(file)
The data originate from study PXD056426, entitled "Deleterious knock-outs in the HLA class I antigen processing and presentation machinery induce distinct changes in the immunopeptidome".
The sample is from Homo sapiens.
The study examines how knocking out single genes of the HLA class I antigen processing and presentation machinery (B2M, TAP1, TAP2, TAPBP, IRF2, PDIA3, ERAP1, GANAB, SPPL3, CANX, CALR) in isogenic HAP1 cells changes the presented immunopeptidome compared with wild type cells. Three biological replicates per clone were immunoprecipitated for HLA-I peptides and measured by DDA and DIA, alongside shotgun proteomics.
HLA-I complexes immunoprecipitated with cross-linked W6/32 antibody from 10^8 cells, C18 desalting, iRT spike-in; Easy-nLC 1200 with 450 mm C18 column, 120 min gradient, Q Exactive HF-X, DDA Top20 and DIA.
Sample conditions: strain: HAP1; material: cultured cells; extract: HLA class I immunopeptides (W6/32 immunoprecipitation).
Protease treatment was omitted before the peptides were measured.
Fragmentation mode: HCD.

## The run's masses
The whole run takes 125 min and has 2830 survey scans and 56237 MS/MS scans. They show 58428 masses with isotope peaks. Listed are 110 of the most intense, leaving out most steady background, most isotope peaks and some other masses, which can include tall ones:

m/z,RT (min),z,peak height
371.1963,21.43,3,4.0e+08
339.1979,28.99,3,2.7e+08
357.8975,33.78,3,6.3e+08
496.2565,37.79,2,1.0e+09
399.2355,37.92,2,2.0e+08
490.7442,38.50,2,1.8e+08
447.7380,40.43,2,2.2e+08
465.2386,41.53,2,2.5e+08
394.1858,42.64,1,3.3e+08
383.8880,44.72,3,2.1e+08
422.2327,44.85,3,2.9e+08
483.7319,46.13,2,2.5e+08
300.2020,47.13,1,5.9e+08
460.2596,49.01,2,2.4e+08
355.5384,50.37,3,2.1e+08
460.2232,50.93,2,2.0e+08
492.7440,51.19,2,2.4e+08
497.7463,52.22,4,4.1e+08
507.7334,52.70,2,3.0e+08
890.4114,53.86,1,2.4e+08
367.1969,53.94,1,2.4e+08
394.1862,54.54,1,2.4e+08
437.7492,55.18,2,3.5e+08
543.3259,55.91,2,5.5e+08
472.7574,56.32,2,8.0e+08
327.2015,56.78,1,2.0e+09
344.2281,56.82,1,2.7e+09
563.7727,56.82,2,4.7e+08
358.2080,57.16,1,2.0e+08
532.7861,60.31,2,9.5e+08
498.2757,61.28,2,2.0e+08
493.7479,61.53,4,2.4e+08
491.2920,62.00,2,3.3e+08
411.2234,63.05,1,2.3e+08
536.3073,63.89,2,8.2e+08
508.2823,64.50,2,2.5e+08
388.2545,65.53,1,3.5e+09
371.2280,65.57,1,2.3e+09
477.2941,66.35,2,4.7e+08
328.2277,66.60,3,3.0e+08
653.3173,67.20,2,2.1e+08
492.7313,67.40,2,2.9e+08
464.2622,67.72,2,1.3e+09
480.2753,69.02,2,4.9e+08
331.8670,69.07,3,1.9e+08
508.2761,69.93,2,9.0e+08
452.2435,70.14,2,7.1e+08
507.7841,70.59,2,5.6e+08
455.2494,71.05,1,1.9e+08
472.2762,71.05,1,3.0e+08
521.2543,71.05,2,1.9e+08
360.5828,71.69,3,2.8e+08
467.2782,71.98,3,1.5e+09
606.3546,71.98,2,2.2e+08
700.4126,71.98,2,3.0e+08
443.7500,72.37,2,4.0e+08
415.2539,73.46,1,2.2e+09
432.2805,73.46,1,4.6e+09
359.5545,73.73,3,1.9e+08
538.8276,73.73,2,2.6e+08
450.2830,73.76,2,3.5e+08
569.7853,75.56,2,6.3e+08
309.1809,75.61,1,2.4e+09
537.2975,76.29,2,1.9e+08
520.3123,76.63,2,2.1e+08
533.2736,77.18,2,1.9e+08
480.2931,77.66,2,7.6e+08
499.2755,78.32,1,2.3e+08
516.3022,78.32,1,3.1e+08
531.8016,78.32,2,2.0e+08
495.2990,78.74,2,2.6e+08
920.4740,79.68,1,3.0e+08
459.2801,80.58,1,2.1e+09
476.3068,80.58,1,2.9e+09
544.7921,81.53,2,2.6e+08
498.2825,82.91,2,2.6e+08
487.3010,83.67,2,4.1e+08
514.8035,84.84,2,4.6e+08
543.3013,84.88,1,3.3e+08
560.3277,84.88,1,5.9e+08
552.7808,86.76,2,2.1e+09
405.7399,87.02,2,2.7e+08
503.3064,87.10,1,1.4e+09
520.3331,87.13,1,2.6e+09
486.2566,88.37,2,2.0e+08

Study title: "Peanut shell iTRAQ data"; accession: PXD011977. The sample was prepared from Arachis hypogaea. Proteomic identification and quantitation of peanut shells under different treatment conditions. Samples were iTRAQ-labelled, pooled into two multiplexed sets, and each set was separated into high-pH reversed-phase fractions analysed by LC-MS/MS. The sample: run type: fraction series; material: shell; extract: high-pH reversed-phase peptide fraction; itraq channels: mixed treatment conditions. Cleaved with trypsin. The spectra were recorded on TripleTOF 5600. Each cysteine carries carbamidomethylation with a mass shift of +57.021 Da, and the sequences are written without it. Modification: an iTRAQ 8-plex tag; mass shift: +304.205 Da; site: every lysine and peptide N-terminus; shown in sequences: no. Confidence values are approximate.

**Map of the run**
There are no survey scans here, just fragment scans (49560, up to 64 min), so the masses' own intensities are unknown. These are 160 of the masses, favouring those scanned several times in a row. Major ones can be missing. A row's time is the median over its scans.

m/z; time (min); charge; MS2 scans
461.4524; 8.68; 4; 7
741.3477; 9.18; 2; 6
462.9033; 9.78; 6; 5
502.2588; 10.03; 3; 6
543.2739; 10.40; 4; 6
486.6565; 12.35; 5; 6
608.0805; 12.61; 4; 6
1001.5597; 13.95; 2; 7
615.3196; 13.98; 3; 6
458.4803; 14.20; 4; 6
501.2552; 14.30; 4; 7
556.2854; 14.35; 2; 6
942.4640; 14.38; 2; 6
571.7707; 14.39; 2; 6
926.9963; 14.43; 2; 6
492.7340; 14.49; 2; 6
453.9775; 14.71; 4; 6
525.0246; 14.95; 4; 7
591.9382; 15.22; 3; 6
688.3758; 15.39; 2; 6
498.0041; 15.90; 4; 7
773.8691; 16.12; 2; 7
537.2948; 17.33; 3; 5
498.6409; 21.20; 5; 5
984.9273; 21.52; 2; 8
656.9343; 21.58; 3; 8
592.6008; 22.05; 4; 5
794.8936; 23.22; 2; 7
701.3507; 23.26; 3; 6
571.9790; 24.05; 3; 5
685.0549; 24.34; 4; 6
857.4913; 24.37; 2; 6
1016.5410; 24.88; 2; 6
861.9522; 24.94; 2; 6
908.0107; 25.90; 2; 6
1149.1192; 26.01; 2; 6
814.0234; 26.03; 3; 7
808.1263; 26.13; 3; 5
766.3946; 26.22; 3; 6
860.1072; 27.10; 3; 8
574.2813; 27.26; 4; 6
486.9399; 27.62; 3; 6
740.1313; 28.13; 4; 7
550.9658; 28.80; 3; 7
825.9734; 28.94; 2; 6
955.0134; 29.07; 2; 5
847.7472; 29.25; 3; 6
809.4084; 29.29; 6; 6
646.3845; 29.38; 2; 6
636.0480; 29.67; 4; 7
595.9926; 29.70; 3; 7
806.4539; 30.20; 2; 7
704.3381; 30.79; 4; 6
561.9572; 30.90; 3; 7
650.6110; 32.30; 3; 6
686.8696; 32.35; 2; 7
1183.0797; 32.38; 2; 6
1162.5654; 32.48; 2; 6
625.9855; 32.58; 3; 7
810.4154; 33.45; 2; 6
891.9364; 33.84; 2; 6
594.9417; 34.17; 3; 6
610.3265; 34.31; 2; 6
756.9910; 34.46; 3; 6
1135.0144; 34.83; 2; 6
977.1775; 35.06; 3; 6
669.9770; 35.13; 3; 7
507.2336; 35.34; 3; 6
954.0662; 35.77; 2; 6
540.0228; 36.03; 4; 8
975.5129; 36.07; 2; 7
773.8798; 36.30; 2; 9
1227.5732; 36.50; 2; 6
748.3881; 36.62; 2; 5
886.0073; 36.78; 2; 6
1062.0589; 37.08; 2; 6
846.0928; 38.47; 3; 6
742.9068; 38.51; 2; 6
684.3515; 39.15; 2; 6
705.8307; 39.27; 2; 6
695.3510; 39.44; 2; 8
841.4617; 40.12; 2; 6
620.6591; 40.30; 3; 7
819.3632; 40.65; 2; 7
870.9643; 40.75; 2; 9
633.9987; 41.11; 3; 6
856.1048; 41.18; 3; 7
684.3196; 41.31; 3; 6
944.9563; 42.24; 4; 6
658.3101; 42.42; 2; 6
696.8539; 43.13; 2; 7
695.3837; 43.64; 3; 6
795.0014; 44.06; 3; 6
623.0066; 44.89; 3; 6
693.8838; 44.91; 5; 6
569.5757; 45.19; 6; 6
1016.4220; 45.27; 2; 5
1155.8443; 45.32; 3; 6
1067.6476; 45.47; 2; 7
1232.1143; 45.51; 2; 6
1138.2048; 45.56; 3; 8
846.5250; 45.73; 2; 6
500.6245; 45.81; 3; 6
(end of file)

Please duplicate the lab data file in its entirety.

The data originate from study PXD056426, entitled "Deleterious knock-outs in the HLA class I antigen processing and presentation machinery induce distinct changes in the immunopeptidome".
The sample is from Homo sapiens.
The study examines how knocking out single genes of the HLA class I antigen processing and presentation machinery (B2M, TAP1, TAP2, TAPBP, IRF2, PDIA3, ERAP1, GANAB, SPPL3, CANX, CALR) in isogenic HAP1 cells changes the presented immunopeptidome compared with wild type cells. Three biological replicates per clone were immunoprecipitated for HLA-I peptides and measured by DDA and DIA, alongside shotgun proteomics.
HLA-I complexes immunoprecipitated with cross-linked W6/32 antibody from 10^8 cells, C18 desalting, iRT spike-in; Easy-nLC 1200 with 450 mm C18 column, 120 min gradient, Q Exactive HF-X, DDA Top20 and DIA.
Sample conditions: strain: HAP1; material: cultured cells; extract: HLA class I immunopeptides (W6/32 immunoprecipitation).
Protease treatment was omitted before the peptides were measured.
Fragmentation mode: HCD.

## The run's masses
The whole run takes 125 min and has 2830 survey scans and 56237 MS/MS scans. They show 58428 masses with isotope peaks. Listed are 110 of the most intense, leaving out most steady background, most isotope peaks and some other masses, which can include tall ones:

m/z,RT (min),z,peak height
371.1963,21.43,3,4.0e+08
339.1979,28.99,3,2.7e+08
357.8975,33.78,3,6.3e+08
496.2565,37.79,2,1.0e+09
399.2355,37.92,2,2.0e+08
490.7442,38.50,2,1.8e+08
447.7380,40.43,2,2.2e+08
465.2386,41.53,2,2.5e+08
394.1858,42.64,1,3.3e+08
383.8880,44.72,3,2.1e+08
422.2327,44.85,3,2.9e+08
483.7319,46.13,2,2.5e+08
300.2020,47.13,1,5.9e+08
460.2596,49.01,2,2.4e+08
355.5384,50.37,3,2.1e+08
460.2232,50.93,2,2.0e+08
492.7440,51.19,2,2.4e+08
497.7463,52.22,4,4.1e+08
507.7334,52.70,2,3.0e+08
890.4114,53.86,1,2.4e+08
367.1969,53.94,1,2.4e+08
394.1862,54.54,1,2.4e+08
437.7492,55.18,2,3.5e+08
543.3259,55.91,2,5.5e+08
472.7574,56.32,2,8.0e+08
327.2015,56.78,1,2.0e+09
344.2281,56.82,1,2.7e+09
563.7727,56.82,2,4.7e+08
358.2080,57.16,1,2.0e+08
532.7861,60.31,2,9.5e+08
498.2757,61.28,2,2.0e+08
493.7479,61.53,4,2.4e+08
491.2920,62.00,2,3.3e+08
411.2234,63.05,1,2.3e+08
536.3073,63.89,2,8.2e+08
508.2823,64.50,2,2.5e+08
388.2545,65.53,1,3.5e+09
371.2280,65.57,1,2.3e+09
477.2941,66.35,2,4.7e+08
328.2277,66.60,3,3.0e+08
653.3173,67.20,2,2.1e+08
492.7313,67.40,2,2.9e+08
464.2622,67.72,2,1.3e+09
480.2753,69.02,2,4.9e+08
331.8670,69.07,3,1.9e+08
508.2761,69.93,2,9.0e+08
452.2435,70.14,2,7.1e+08
507.7841,70.59,2,5.6e+08
455.2494,71.05,1,1.9e+08
472.2762,71.05,1,3.0e+08
521.2543,71.05,2,1.9e+08
360.5828,71.69,3,2.8e+08
467.2782,71.98,3,1.5e+09
606.3546,71.98,2,2.2e+08
700.4126,71.98,2,3.0e+08
443.7500,72.37,2,4.0e+08
415.2539,73.46,1,2.2e+09
432.2805,73.46,1,4.6e+09
359.5545,73.73,3,1.9e+08
538.8276,73.73,2,2.6e+08
450.2830,73.76,2,3.5e+08
569.7853,75.56,2,6.3e+08
309.1809,75.61,1,2.4e+09
537.2975,76.29,2,1.9e+08
520.3123,76.63,2,2.1e+08
533.2736,77.18,2,1.9e+08
480.2931,77.66,2,7.6e+08
499.2755,78.32,1,2.3e+08
516.3022,78.32,1,3.1e+08
531.8016,78.32,2,2.0e+08
495.2990,78.74,2,2.6e+08
920.4740,79.68,1,3.0e+08
459.2801,80.58,1,2.1e+09
476.3068,80.58,1,2.9e+09
544.7921,81.53,2,2.6e+08
498.2825,82.91,2,2.6e+08
487.3010,83.67,2,4.1e+08
514.8035,84.84,2,4.6e+08
543.3013,84.88,1,3.3e+08
560.3277,84.88,1,5.9e+08
552.7808,86.76,2,2.1e+09
405.7399,87.02,2,2.7e+08
503.3064,87.10,1,1.4e+09
520.3331,87.13,1,2.6e+09
486.2566,88.37,2,2.0e+08

Study title: "Peanut shell iTRAQ data"; accession: PXD011977. The sample was prepared from Arachis hypogaea. Proteomic identification and quantitation of peanut shells under different treatment conditions. Samples were iTRAQ-labelled, pooled into two multiplexed sets, and each set was separated into high-pH reversed-phase fractions analysed by LC-MS/MS. The sample: run type: fraction series; material: shell; extract: high-pH reversed-phase peptide fraction; itraq channels: mixed treatment conditions. Cleaved with trypsin. The spectra were recorded on TripleTOF 5600. Each cysteine carries carbamidomethylation with a mass shift of +57.021 Da, and the sequences are written without it. Modification: an iTRAQ 8-plex tag; mass shift: +304.205 Da; site: every lysine and peptide N-terminus; shown in sequences: no. Confidence values are approximate.

**Map of the run**
There are no survey scans here, just fragment scans (49560, up to 64 min), so the masses' own intensities are unknown. These are 160 of the masses, favouring those scanned several times in a row. Major ones can be missing. A row's time is the median over its scans.

m/z; time (min); charge; MS2 scans
461.4524; 8.68; 4; 7
741.3477; 9.18; 2; 6
462.9033; 9.78; 6; 5
502.2588; 10.03; 3; 6
543.2739; 10.40; 4; 6
486.6565; 12.35; 5; 6
608.0805; 12.61; 4; 6
1001.5597; 13.95; 2; 7
615.3196; 13.98; 3; 6
458.4803; 14.20; 4; 6
501.2552; 14.30; 4; 7
556.2854; 14.35; 2; 6
942.4640; 14.38; 2; 6
571.7707; 14.39; 2; 6
926.9963; 14.43; 2; 6
492.7340; 14.49; 2; 6
453.9775; 14.71; 4; 6
525.0246; 14.95; 4; 7
591.9382; 15.22; 3; 6
688.3758; 15.39; 2; 6
498.0041; 15.90; 4; 7
773.8691; 16.12; 2; 7
537.2948; 17.33; 3; 5
498.6409; 21.20; 5; 5
984.9273; 21.52; 2; 8
656.9343; 21.58; 3; 8
592.6008; 22.05; 4; 5
794.8936; 23.22; 2; 7
701.3507; 23.26; 3; 6
571.9790; 24.05; 3; 5
685.0549; 24.34; 4; 6
857.4913; 24.37; 2; 6
1016.5410; 24.88; 2; 6
861.9522; 24.94; 2; 6
908.0107; 25.90; 2; 6
1149.1192; 26.01; 2; 6
814.0234; 26.03; 3; 7
808.1263; 26.13; 3; 5
766.3946; 26.22; 3; 6
860.1072; 27.10; 3; 8
574.2813; 27.26; 4; 6
486.9399; 27.62; 3; 6
740.1313; 28.13; 4; 7
550.9658; 28.80; 3; 7
825.9734; 28.94; 2; 6
955.0134; 29.07; 2; 5
847.7472; 29.25; 3; 6
809.4084; 29.29; 6; 6
646.3845; 29.38; 2; 6
636.0480; 29.67; 4; 7
595.9926; 29.70; 3; 7
806.4539; 30.20; 2; 7
704.3381; 30.79; 4; 6
561.9572; 30.90; 3; 7
650.6110; 32.30; 3; 6
686.8696; 32.35; 2; 7
1183.0797; 32.38; 2; 6
1162.5654; 32.48; 2; 6
625.9855; 32.58; 3; 7
810.4154; 33.45; 2; 6
891.9364; 33.84; 2; 6
594.9417; 34.17; 3; 6
610.3265; 34.31; 2; 6
756.9910; 34.46; 3; 6
1135.0144; 34.83; 2; 6
977.1775; 35.06; 3; 6
669.9770; 35.13; 3; 7
507.2336; 35.34; 3; 6
954.0662; 35.77; 2; 6
540.0228; 36.03; 4; 8
975.5129; 36.07; 2; 7
773.8798; 36.30; 2; 9
1227.5732; 36.50; 2; 6
748.3881; 36.62; 2; 5
886.0073; 36.78; 2; 6
1062.0589; 37.08; 2; 6
846.0928; 38.47; 3; 6
742.9068; 38.51; 2; 6
684.3515; 39.15; 2; 6
705.8307; 39.27; 2; 6
695.3510; 39.44; 2; 8
841.4617; 40.12; 2; 6
620.6591; 40.30; 3; 7
819.3632; 40.65; 2; 7
870.9643; 40.75; 2; 9
633.9987; 41.11; 3; 6
856.1048; 41.18; 3; 7
684.3196; 41.31; 3; 6
944.9563; 42.24; 4; 6
658.3101; 42.42; 2; 6
696.8539; 43.13; 2; 7
695.3837; 43.64; 3; 6
795.0014; 44.06; 3; 6
623.0066; 44.89; 3; 6
693.8838; 44.91; 5; 6
569.5757; 45.19; 6; 6
1016.4220; 45.27; 2; 5
1155.8443; 45.32; 3; 6
1067.6476; 45.47; 2; 7
1232.1143; 45.51; 2; 6
1138.2048; 45.56; 3; 8
846.5250; 45.73; 2; 6
500.6245; 45.81; 3; 6